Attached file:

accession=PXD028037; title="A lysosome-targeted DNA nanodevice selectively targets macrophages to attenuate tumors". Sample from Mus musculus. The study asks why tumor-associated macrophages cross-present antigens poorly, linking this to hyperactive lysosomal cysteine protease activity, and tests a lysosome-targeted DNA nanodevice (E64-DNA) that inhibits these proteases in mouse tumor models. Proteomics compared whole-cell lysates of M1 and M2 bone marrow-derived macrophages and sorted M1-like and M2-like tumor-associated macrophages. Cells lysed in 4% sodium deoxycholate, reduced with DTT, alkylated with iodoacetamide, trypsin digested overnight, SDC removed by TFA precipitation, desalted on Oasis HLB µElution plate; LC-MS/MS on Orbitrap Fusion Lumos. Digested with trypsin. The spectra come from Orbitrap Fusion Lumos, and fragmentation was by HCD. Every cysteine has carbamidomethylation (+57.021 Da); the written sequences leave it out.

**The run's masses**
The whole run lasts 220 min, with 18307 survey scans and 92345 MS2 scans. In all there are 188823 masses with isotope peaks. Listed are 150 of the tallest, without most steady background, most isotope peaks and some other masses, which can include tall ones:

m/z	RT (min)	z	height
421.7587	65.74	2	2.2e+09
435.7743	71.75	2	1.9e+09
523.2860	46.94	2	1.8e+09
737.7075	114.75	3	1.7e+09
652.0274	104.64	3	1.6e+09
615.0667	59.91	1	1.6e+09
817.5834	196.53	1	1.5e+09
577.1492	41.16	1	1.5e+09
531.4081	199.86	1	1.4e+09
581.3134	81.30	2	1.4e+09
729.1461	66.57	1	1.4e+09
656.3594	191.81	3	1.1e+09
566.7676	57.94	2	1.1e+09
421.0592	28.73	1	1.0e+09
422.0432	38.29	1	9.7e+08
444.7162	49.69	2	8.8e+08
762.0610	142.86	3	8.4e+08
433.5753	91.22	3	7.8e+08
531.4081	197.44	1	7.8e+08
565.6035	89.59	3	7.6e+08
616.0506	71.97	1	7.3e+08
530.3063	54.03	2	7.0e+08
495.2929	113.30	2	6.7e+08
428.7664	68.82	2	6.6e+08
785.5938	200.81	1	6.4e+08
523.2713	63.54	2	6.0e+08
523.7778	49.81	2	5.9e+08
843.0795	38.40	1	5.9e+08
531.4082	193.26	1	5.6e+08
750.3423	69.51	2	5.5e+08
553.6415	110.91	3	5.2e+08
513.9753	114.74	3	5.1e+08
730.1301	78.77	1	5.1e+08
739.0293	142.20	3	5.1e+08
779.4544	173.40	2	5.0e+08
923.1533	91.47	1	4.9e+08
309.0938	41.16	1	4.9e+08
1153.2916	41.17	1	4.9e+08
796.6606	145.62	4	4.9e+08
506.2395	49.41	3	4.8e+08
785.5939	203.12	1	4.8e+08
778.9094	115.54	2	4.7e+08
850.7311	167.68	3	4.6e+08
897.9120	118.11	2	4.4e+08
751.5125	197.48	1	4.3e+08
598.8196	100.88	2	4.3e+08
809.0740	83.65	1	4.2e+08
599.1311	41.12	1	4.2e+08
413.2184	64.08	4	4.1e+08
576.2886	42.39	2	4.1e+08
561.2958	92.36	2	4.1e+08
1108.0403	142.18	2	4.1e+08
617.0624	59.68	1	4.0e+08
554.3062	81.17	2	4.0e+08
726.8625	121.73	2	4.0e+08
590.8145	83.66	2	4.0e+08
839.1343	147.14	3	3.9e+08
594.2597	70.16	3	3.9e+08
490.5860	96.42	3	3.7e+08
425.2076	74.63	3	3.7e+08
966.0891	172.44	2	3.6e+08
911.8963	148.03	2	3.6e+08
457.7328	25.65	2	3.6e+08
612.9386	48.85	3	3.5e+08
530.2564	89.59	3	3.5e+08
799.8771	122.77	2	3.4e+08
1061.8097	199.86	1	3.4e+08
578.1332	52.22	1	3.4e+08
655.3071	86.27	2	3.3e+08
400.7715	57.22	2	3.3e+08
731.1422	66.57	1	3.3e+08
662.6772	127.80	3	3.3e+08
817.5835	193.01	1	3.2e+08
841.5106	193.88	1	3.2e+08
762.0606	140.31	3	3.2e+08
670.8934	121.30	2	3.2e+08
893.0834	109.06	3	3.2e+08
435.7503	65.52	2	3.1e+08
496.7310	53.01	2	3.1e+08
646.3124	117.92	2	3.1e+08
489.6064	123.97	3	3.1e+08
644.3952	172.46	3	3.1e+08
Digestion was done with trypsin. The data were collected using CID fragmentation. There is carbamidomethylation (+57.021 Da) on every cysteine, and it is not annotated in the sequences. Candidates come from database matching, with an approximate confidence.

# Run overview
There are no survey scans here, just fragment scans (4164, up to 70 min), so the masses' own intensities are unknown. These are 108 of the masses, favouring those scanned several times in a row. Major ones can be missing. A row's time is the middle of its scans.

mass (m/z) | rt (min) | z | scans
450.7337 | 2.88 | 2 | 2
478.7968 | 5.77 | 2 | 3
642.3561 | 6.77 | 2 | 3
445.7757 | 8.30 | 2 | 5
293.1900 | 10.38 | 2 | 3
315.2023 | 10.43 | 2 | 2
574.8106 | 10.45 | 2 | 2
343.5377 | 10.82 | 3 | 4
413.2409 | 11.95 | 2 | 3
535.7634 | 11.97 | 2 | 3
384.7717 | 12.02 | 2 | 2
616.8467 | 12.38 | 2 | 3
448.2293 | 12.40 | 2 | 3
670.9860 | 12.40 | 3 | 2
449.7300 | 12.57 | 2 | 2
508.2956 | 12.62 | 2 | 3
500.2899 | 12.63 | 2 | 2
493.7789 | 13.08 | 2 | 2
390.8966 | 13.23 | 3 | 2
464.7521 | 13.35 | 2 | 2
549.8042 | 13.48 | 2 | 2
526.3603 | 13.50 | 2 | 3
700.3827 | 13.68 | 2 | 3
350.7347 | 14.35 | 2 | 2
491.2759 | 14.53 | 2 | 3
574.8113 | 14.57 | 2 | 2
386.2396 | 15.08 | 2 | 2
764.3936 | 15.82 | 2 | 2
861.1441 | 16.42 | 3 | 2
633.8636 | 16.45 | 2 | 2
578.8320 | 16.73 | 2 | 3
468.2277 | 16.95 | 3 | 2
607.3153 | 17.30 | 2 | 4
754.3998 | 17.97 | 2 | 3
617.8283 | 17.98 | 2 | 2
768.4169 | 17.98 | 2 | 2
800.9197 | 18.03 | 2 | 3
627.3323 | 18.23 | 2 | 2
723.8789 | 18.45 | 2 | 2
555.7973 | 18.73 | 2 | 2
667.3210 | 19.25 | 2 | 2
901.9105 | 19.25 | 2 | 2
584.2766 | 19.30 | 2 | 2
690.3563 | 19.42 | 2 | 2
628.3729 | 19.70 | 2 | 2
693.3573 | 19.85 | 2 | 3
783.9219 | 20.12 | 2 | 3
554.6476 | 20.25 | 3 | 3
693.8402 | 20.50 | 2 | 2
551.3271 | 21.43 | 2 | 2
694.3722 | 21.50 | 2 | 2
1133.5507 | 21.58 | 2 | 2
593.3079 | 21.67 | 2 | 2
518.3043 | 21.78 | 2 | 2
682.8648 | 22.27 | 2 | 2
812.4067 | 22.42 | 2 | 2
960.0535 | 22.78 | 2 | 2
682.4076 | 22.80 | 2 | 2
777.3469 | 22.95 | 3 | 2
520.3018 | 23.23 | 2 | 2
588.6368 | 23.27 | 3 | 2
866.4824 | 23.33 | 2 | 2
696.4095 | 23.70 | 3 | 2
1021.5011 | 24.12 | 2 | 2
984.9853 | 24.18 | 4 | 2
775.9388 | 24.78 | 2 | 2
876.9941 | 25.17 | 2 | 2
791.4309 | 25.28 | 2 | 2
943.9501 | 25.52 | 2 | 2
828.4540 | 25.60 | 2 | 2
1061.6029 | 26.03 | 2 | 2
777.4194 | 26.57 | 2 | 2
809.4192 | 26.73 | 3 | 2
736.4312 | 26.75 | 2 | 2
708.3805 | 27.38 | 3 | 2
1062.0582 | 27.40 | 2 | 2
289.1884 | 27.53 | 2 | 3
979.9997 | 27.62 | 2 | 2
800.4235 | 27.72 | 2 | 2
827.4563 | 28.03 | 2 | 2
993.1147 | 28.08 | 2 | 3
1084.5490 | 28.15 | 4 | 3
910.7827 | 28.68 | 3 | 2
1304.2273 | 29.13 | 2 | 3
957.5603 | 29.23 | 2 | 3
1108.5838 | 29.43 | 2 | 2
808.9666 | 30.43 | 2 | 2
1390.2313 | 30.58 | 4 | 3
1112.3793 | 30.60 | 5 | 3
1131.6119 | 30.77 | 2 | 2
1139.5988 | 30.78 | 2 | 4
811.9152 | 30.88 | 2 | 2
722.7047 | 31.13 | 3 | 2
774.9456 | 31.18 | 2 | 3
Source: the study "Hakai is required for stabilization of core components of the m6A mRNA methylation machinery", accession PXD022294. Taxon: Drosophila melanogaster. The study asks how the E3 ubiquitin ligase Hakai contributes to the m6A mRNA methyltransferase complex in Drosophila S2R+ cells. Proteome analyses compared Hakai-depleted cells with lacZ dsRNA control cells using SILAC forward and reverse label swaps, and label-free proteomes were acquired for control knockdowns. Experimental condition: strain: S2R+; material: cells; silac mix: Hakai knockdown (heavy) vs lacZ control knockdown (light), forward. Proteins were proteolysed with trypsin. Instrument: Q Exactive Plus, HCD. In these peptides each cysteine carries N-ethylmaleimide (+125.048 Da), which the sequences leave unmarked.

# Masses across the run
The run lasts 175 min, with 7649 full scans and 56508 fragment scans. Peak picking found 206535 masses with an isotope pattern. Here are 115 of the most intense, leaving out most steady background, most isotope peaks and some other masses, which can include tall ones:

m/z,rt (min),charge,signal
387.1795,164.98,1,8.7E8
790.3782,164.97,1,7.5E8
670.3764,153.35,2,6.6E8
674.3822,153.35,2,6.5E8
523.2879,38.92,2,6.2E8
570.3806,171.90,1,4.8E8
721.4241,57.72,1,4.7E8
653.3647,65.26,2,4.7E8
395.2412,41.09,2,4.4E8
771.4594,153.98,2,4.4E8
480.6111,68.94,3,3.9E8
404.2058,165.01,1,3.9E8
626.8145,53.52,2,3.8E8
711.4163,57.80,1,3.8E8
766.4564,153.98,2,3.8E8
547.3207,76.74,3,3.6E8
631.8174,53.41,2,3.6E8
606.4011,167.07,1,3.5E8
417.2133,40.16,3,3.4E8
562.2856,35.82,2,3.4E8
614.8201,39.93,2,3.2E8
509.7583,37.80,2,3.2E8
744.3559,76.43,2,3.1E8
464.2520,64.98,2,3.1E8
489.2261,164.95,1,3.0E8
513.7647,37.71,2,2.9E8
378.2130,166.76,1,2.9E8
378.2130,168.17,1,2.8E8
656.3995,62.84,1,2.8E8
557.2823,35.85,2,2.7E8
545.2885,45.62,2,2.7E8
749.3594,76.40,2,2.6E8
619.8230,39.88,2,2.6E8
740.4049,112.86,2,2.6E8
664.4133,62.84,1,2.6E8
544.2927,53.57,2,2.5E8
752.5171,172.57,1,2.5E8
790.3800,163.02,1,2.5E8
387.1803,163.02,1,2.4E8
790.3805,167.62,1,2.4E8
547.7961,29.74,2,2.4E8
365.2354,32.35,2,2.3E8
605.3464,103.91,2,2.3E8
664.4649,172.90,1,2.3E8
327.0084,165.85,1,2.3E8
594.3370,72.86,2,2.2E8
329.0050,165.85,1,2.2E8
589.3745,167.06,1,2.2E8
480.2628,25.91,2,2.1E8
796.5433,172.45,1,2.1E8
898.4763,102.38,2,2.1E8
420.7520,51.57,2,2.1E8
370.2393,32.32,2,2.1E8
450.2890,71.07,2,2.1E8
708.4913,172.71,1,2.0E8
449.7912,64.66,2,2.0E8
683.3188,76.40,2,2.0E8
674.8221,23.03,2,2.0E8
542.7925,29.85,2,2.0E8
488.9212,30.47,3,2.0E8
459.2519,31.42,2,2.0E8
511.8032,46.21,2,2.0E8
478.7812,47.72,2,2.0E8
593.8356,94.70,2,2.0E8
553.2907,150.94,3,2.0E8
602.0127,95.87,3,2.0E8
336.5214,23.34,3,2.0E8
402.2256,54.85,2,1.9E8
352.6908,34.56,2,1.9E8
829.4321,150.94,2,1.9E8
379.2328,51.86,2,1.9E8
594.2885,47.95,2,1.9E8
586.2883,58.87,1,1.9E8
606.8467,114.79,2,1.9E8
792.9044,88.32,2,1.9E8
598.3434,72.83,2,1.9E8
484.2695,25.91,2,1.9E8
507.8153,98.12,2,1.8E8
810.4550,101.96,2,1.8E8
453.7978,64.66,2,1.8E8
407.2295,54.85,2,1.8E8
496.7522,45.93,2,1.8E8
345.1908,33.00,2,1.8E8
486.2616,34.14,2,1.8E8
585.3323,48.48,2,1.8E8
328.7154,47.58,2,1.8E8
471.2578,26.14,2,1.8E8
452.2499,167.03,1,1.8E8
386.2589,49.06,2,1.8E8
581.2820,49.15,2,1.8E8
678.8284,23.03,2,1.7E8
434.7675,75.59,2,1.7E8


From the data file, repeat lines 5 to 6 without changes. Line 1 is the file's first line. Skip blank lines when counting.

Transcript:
421.7587	65.74	2	2.2e+09
435.7743	71.75	2	1.9e+09